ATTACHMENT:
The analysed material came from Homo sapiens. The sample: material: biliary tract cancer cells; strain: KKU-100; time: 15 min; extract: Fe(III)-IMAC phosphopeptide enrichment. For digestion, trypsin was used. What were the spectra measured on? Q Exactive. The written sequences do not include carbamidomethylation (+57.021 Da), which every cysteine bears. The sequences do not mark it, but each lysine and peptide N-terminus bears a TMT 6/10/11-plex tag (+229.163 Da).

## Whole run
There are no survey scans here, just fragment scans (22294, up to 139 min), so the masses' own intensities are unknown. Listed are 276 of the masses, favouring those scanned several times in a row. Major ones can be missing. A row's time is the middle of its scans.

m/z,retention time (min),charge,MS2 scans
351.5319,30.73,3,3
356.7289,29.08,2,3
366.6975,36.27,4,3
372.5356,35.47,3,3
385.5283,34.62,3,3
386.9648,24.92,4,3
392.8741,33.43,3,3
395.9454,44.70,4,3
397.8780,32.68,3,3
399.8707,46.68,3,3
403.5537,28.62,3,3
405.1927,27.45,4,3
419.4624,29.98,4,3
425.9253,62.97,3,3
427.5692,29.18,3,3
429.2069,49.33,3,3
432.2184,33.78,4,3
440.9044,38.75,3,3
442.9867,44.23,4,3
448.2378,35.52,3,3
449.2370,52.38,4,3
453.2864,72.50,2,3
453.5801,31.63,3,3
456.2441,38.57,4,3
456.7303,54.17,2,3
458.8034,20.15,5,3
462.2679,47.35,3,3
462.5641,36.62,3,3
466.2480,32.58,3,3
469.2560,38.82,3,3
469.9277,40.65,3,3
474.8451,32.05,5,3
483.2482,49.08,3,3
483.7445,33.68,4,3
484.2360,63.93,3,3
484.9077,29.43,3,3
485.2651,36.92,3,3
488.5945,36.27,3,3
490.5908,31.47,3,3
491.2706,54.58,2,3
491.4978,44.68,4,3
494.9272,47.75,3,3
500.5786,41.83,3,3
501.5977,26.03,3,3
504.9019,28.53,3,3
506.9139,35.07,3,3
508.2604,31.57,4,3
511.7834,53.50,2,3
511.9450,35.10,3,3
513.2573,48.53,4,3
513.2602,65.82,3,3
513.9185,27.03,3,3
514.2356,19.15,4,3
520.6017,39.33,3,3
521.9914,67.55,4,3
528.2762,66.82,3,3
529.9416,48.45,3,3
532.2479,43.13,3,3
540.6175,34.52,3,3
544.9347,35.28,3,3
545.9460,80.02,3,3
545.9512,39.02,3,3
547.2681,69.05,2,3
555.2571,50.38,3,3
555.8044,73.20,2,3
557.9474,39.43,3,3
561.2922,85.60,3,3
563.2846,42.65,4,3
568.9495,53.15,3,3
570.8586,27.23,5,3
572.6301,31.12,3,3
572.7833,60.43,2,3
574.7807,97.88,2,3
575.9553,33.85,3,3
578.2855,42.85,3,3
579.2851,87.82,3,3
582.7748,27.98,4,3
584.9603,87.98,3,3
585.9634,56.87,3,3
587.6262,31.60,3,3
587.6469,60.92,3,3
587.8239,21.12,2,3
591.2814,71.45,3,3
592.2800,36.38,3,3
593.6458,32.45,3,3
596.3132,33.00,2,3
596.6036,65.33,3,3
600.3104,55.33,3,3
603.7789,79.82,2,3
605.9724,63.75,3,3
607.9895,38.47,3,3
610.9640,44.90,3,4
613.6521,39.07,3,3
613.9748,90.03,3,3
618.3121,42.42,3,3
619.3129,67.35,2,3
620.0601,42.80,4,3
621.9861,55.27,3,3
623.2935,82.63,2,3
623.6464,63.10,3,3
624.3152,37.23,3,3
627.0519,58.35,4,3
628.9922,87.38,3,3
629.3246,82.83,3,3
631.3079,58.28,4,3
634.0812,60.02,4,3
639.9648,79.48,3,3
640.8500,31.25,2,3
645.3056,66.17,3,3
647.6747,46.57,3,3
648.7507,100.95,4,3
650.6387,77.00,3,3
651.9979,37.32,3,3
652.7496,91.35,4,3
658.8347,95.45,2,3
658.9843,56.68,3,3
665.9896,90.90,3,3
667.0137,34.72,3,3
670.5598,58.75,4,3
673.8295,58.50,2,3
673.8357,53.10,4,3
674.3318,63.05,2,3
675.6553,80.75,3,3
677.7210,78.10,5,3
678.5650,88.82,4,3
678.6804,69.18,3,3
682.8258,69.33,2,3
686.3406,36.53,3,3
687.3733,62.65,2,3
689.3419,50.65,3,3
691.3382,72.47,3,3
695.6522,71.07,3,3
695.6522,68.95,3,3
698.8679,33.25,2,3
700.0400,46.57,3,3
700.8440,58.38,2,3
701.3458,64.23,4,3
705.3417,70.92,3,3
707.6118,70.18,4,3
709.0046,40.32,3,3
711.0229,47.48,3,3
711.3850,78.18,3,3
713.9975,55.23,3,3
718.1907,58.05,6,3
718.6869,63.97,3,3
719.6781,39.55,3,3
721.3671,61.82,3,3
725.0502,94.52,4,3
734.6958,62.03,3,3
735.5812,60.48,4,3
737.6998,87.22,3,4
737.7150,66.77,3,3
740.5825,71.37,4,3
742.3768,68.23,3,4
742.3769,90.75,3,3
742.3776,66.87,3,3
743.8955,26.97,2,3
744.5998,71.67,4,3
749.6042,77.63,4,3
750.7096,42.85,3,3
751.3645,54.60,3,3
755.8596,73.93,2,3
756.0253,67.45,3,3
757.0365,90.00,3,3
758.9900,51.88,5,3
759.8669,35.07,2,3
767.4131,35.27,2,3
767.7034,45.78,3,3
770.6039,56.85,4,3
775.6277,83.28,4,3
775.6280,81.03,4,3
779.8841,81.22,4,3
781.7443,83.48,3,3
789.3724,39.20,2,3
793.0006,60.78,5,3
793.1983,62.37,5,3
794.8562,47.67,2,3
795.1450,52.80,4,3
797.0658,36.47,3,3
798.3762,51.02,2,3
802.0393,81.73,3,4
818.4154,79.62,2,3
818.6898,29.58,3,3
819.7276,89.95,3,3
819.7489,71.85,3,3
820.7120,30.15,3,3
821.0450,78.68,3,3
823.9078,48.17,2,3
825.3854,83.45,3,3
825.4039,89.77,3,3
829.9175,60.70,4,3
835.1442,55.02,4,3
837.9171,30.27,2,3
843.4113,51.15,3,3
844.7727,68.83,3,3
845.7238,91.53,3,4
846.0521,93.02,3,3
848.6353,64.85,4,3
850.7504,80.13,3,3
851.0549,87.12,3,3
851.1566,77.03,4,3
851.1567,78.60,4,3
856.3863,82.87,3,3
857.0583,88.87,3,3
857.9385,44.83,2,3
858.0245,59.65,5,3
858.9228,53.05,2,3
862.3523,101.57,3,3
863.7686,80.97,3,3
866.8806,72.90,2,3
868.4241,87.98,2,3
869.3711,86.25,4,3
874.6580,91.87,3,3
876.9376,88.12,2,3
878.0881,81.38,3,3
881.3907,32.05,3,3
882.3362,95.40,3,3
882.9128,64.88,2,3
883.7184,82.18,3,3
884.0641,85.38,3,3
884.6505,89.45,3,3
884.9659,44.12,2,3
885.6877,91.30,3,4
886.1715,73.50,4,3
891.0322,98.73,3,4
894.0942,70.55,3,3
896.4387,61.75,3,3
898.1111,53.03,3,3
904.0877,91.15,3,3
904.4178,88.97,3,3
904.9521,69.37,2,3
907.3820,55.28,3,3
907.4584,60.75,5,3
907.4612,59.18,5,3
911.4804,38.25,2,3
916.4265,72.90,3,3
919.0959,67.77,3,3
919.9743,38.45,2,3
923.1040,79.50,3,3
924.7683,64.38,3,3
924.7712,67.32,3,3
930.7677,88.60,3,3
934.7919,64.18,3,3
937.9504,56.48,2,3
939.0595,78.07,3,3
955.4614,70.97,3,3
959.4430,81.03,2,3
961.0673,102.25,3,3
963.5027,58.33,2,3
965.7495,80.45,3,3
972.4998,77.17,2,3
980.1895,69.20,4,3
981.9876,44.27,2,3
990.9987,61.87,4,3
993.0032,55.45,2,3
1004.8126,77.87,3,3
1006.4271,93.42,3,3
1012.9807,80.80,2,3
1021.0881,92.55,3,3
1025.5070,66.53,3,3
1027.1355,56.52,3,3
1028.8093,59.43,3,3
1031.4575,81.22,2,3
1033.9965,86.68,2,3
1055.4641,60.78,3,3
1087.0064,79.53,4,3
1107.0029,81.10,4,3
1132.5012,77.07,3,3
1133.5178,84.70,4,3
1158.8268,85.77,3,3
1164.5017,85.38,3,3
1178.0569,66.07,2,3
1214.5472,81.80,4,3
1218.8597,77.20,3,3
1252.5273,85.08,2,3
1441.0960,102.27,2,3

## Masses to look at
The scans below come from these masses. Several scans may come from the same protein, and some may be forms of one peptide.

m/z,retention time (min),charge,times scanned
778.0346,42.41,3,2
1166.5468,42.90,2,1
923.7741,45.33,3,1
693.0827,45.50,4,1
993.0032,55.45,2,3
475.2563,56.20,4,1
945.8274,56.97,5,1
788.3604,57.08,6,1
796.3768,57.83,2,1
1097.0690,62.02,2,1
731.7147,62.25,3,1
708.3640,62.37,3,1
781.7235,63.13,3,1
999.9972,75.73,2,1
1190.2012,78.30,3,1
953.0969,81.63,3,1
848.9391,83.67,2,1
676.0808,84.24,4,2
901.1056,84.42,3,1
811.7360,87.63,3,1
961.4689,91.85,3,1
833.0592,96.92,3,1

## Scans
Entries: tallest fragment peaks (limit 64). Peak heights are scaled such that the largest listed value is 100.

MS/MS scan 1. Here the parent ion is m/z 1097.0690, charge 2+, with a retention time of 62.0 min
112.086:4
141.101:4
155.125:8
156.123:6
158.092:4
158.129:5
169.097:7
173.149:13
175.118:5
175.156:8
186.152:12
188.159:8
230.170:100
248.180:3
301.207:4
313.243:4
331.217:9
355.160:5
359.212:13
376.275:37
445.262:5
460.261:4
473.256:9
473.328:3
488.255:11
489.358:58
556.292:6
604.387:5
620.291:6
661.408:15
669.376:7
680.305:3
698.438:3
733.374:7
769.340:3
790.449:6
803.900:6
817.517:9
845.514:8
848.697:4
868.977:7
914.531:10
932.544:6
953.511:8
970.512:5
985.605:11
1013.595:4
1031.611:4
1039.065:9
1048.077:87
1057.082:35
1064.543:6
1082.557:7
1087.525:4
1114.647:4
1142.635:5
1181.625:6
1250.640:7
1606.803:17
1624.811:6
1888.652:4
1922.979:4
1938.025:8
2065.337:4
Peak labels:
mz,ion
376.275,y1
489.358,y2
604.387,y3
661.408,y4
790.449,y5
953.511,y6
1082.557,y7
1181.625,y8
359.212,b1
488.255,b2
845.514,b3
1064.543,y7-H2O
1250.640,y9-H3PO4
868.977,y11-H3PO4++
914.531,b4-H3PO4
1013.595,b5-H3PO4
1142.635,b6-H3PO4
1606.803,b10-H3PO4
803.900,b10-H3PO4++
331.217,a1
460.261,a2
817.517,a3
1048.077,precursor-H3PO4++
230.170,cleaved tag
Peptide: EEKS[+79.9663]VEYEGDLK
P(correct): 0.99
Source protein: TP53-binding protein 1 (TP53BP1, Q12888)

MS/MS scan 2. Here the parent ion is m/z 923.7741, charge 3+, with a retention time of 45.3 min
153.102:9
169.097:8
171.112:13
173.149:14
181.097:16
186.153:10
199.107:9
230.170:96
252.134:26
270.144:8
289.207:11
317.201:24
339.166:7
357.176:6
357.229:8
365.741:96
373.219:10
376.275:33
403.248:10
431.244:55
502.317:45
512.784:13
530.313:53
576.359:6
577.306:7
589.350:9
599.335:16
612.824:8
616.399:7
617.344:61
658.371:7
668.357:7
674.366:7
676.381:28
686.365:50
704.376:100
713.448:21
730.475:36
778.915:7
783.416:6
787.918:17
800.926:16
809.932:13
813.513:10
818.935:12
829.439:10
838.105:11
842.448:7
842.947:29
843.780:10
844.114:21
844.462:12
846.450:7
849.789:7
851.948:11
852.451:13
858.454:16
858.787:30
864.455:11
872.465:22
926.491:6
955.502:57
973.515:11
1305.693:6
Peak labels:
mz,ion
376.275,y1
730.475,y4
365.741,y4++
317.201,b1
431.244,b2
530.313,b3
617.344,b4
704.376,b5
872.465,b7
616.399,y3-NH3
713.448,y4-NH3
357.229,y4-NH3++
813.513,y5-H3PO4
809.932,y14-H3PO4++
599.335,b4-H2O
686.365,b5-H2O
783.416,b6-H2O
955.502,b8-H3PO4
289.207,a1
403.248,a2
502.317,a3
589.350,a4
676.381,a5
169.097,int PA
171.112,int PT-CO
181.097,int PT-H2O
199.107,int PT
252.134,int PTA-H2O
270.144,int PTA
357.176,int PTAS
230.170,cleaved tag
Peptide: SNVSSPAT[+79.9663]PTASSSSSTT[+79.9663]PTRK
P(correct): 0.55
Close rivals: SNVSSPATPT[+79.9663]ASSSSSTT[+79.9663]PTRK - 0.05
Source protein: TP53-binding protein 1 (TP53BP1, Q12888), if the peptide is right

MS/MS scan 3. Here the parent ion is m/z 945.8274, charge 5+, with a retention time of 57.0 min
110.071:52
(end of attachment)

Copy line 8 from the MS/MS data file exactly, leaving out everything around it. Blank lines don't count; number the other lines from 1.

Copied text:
372.5356,35.47,3,3